Digital logic circuits can be divided into combinational logic, in which the output signals depend only on the current input signals, and sequential logic, in which the output depends both on current input and on past inputs. In other words, sequential logic is combinational logic with memory. Virtually all practical digital devices require sequential logic. Sequential logic can be divided into two types, synchronous logic and asynchronous logic.
In synchronous logic circuits, an electronic oscillator generates a repetitive series of equally spaced pulses called the clock signal. The clock signal is applied to all the memory elements in the circuit, called flip-flops. The output of the flip-flops only changes when triggered by the edge of the clock pulse, so changes to the logic signals throughout the circuit all begin at the same time, at regular intervals synchronized by the clock. The output of all memory elements in a circuit is called the state of the circuit. The state of a synchronous circuit changes only on the clock pulse. The changes in signal require a certain amount of time to propagate through the combinational logic gates of the circuit. This is called propagation delay. The period of the clock signal is made long enough so the output of all the logic gates have time to settle to stable values before the next clock pulse. As long as this condition is met, synchronous circuits will operate stably, so they are easy to design.
However a disadvantage of synchronous circuits is that they can be slow. The maximum possible clock rate is determined by the logic path with the longest propagation delay, called the critical path. So logic paths that complete their operations quickly are idle most of the time. Another problem is that the widely distributed clock signal takes a lot of power, and must run whether the circuit is receiving inputs or not.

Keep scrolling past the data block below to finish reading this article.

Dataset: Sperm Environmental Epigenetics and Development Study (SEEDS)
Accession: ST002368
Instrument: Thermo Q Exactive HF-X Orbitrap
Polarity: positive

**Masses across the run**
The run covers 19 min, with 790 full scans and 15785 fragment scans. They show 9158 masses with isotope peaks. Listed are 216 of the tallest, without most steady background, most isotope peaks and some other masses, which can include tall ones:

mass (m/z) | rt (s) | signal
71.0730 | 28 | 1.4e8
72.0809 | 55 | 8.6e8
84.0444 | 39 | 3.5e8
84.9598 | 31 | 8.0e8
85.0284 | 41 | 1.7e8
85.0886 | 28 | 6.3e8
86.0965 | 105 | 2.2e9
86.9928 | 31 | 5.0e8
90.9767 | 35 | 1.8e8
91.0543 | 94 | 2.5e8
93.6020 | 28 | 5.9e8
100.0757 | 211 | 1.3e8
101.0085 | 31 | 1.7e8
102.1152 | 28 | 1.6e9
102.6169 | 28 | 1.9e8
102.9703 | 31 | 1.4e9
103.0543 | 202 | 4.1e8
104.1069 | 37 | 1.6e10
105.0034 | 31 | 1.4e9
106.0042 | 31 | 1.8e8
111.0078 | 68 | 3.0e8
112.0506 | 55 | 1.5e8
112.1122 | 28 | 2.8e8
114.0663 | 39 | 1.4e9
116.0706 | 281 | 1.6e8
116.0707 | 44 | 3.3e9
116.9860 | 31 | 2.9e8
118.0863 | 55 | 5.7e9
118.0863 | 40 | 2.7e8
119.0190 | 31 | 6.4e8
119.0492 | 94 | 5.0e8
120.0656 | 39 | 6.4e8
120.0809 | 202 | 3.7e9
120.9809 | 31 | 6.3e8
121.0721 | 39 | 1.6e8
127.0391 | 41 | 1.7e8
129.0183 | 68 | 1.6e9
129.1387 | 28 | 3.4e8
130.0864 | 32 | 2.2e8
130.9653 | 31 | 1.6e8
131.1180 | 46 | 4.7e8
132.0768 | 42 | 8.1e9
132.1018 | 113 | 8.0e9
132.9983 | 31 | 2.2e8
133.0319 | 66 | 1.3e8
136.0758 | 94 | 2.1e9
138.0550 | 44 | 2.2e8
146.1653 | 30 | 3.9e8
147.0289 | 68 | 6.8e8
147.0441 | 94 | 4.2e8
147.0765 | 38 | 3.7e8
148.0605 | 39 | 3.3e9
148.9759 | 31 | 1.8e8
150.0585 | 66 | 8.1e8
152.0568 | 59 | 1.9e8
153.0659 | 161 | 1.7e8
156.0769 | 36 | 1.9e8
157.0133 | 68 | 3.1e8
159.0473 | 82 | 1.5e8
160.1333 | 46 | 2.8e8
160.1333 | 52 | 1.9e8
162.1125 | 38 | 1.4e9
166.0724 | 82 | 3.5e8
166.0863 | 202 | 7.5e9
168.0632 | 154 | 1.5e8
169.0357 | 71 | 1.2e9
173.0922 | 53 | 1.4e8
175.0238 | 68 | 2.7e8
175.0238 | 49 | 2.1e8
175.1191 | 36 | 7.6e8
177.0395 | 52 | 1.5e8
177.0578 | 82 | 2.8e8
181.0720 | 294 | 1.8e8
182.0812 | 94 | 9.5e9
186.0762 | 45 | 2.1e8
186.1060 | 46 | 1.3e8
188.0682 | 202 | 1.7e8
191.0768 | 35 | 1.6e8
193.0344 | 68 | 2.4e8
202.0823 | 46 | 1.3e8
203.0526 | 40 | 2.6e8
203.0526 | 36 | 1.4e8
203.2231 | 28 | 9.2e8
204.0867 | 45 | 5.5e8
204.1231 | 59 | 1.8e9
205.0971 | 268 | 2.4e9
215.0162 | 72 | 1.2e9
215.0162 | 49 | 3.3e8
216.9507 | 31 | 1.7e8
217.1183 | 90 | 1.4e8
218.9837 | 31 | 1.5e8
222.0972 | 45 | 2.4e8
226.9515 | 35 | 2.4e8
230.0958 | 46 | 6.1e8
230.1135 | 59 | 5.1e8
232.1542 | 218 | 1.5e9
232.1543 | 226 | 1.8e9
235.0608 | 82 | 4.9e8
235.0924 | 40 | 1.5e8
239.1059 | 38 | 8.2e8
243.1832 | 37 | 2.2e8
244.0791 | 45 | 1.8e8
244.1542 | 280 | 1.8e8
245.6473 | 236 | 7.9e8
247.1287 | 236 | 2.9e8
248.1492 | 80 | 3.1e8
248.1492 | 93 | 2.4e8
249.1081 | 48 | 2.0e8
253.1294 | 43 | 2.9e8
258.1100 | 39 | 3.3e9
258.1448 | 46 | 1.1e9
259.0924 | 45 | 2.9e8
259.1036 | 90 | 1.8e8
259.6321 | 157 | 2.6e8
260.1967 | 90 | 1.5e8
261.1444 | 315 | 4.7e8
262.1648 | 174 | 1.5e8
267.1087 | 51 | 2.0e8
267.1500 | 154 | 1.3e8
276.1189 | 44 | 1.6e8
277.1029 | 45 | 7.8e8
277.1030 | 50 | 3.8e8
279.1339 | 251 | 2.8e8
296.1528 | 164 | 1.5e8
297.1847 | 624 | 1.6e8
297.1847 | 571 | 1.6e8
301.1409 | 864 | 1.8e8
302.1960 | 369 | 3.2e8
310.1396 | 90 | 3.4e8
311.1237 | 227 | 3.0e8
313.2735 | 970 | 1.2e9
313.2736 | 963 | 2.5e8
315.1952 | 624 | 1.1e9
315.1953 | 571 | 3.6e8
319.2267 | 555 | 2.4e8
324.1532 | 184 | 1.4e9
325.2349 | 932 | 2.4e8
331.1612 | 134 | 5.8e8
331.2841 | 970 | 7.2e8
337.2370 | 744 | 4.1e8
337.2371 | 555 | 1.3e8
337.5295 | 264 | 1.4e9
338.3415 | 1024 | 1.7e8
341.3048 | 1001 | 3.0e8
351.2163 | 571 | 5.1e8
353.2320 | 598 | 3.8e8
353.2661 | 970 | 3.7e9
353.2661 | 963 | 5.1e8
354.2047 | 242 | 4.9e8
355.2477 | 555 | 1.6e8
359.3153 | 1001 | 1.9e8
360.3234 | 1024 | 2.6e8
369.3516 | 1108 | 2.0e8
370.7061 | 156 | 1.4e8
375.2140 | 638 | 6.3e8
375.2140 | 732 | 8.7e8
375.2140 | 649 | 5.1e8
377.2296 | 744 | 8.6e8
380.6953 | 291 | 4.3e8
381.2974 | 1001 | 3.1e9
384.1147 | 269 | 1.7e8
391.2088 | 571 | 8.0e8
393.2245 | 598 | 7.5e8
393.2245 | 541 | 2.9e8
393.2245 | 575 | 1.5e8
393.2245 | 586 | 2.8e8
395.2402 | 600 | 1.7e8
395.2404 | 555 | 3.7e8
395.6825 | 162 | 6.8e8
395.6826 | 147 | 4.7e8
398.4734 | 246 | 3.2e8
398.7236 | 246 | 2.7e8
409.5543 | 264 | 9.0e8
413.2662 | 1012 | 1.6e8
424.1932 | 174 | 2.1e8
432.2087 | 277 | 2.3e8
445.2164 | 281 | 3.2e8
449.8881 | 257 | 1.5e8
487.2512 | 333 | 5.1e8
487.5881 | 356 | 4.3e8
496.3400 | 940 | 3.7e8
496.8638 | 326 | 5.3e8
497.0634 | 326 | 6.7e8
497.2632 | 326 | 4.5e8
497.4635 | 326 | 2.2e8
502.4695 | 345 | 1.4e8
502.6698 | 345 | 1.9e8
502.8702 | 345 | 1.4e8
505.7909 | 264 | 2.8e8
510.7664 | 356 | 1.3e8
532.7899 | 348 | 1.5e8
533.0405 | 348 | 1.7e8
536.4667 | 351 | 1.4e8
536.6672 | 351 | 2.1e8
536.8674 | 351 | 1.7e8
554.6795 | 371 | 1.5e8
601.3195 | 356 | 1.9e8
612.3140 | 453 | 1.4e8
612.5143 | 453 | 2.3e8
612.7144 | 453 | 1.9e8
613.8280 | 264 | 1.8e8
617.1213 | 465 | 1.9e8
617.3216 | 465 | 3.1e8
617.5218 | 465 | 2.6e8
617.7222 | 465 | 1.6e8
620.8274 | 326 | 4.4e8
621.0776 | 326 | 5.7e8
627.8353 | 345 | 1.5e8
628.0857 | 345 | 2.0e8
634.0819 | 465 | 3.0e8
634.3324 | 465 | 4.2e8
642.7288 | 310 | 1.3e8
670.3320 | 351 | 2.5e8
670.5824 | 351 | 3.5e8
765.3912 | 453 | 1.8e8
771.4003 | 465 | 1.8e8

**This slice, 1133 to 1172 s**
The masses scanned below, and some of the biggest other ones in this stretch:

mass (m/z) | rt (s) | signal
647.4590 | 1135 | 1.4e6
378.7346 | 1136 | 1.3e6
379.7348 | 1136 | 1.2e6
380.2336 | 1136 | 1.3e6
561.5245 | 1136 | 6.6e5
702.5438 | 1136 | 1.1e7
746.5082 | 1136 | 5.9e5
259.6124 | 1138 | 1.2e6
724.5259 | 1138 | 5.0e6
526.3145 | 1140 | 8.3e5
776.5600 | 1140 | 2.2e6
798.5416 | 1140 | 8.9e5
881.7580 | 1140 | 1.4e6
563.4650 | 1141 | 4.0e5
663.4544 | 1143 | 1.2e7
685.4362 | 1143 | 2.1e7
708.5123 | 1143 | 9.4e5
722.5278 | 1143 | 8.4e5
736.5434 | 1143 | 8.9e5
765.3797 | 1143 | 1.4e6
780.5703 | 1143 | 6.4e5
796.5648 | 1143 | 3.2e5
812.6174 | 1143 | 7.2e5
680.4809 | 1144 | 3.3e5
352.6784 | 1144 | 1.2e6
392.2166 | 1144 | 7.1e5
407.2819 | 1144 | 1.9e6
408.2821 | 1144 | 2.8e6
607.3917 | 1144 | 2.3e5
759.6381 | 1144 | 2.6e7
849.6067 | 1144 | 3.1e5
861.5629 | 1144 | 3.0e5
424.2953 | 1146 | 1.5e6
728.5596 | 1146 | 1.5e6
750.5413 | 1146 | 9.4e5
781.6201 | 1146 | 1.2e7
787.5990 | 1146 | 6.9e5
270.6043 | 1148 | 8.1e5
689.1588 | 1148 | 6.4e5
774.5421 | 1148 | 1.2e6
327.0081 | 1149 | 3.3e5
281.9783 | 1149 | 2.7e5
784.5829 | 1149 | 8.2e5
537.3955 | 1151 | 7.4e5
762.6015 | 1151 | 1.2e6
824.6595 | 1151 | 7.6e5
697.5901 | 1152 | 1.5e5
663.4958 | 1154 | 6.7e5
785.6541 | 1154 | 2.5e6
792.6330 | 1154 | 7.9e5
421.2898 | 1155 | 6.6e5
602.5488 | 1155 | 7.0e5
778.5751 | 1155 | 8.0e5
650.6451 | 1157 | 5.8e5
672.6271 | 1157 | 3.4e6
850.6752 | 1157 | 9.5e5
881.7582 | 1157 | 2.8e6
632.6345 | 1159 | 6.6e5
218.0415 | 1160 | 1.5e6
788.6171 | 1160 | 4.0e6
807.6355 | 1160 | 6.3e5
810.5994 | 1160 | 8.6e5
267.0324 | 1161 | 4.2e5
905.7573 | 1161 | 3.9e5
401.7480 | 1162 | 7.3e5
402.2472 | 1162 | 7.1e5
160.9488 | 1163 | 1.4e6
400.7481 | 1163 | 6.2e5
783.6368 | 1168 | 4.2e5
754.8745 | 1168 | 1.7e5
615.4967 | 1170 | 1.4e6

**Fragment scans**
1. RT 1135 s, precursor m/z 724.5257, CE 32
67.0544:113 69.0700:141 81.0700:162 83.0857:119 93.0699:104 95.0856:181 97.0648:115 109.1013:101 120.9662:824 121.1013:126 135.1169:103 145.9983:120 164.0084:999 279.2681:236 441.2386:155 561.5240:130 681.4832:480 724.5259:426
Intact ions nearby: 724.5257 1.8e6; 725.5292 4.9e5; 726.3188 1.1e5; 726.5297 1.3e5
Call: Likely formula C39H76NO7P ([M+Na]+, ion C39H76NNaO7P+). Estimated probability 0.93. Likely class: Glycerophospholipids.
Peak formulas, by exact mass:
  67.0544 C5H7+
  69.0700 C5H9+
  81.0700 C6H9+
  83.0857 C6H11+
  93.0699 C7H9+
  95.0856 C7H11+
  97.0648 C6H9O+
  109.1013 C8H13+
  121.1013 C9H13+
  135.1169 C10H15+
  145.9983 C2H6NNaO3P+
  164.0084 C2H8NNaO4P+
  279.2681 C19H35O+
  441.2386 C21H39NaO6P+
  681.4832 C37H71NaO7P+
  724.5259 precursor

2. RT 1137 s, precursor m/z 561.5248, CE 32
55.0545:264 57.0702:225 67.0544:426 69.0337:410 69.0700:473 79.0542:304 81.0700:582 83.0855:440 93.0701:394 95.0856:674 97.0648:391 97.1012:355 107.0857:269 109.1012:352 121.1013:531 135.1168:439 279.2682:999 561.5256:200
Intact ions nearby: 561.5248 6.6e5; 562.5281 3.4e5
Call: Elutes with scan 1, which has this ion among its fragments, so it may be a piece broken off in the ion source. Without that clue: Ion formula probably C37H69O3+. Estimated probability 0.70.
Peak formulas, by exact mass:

In asynchronous circuits, there is no clock signal, and the state of the circuit changes as soon as the inputs change. Since asynchronous circuits don't have to wait for a clock pulse to begin processing inputs, they can be faster than synchronous circuits, and their speed is theoretically limited only by the propagation delays of the logic gates. However, asynchronous circuits are more difficult to design and subject to problems not found in synchronous circuits. This is because the resulting state of an asynchronous circuit can be sensitive to the relative arrival times of inputs at gates. If transitions on two inputs arrive at almost the same time, the circuit can go into the wrong state depending on slight differences in the propagation delays of the gates. This is called a race condition. In synchronous circuits this problem is less severe because race conditions can only occur due to inputs from outside the synchronous system, called asynchronous inputs. Although some fully asynchronous digital systems have been built (see below), today asynchronous circuits are typically used in a few critical parts of otherwise synchronous systems where speed is at a premium, such as signal processing circuits.
08 – Design at the Register Transfer Level :M. Morris Mano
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كتاب التصميم الرقمي موريس مانو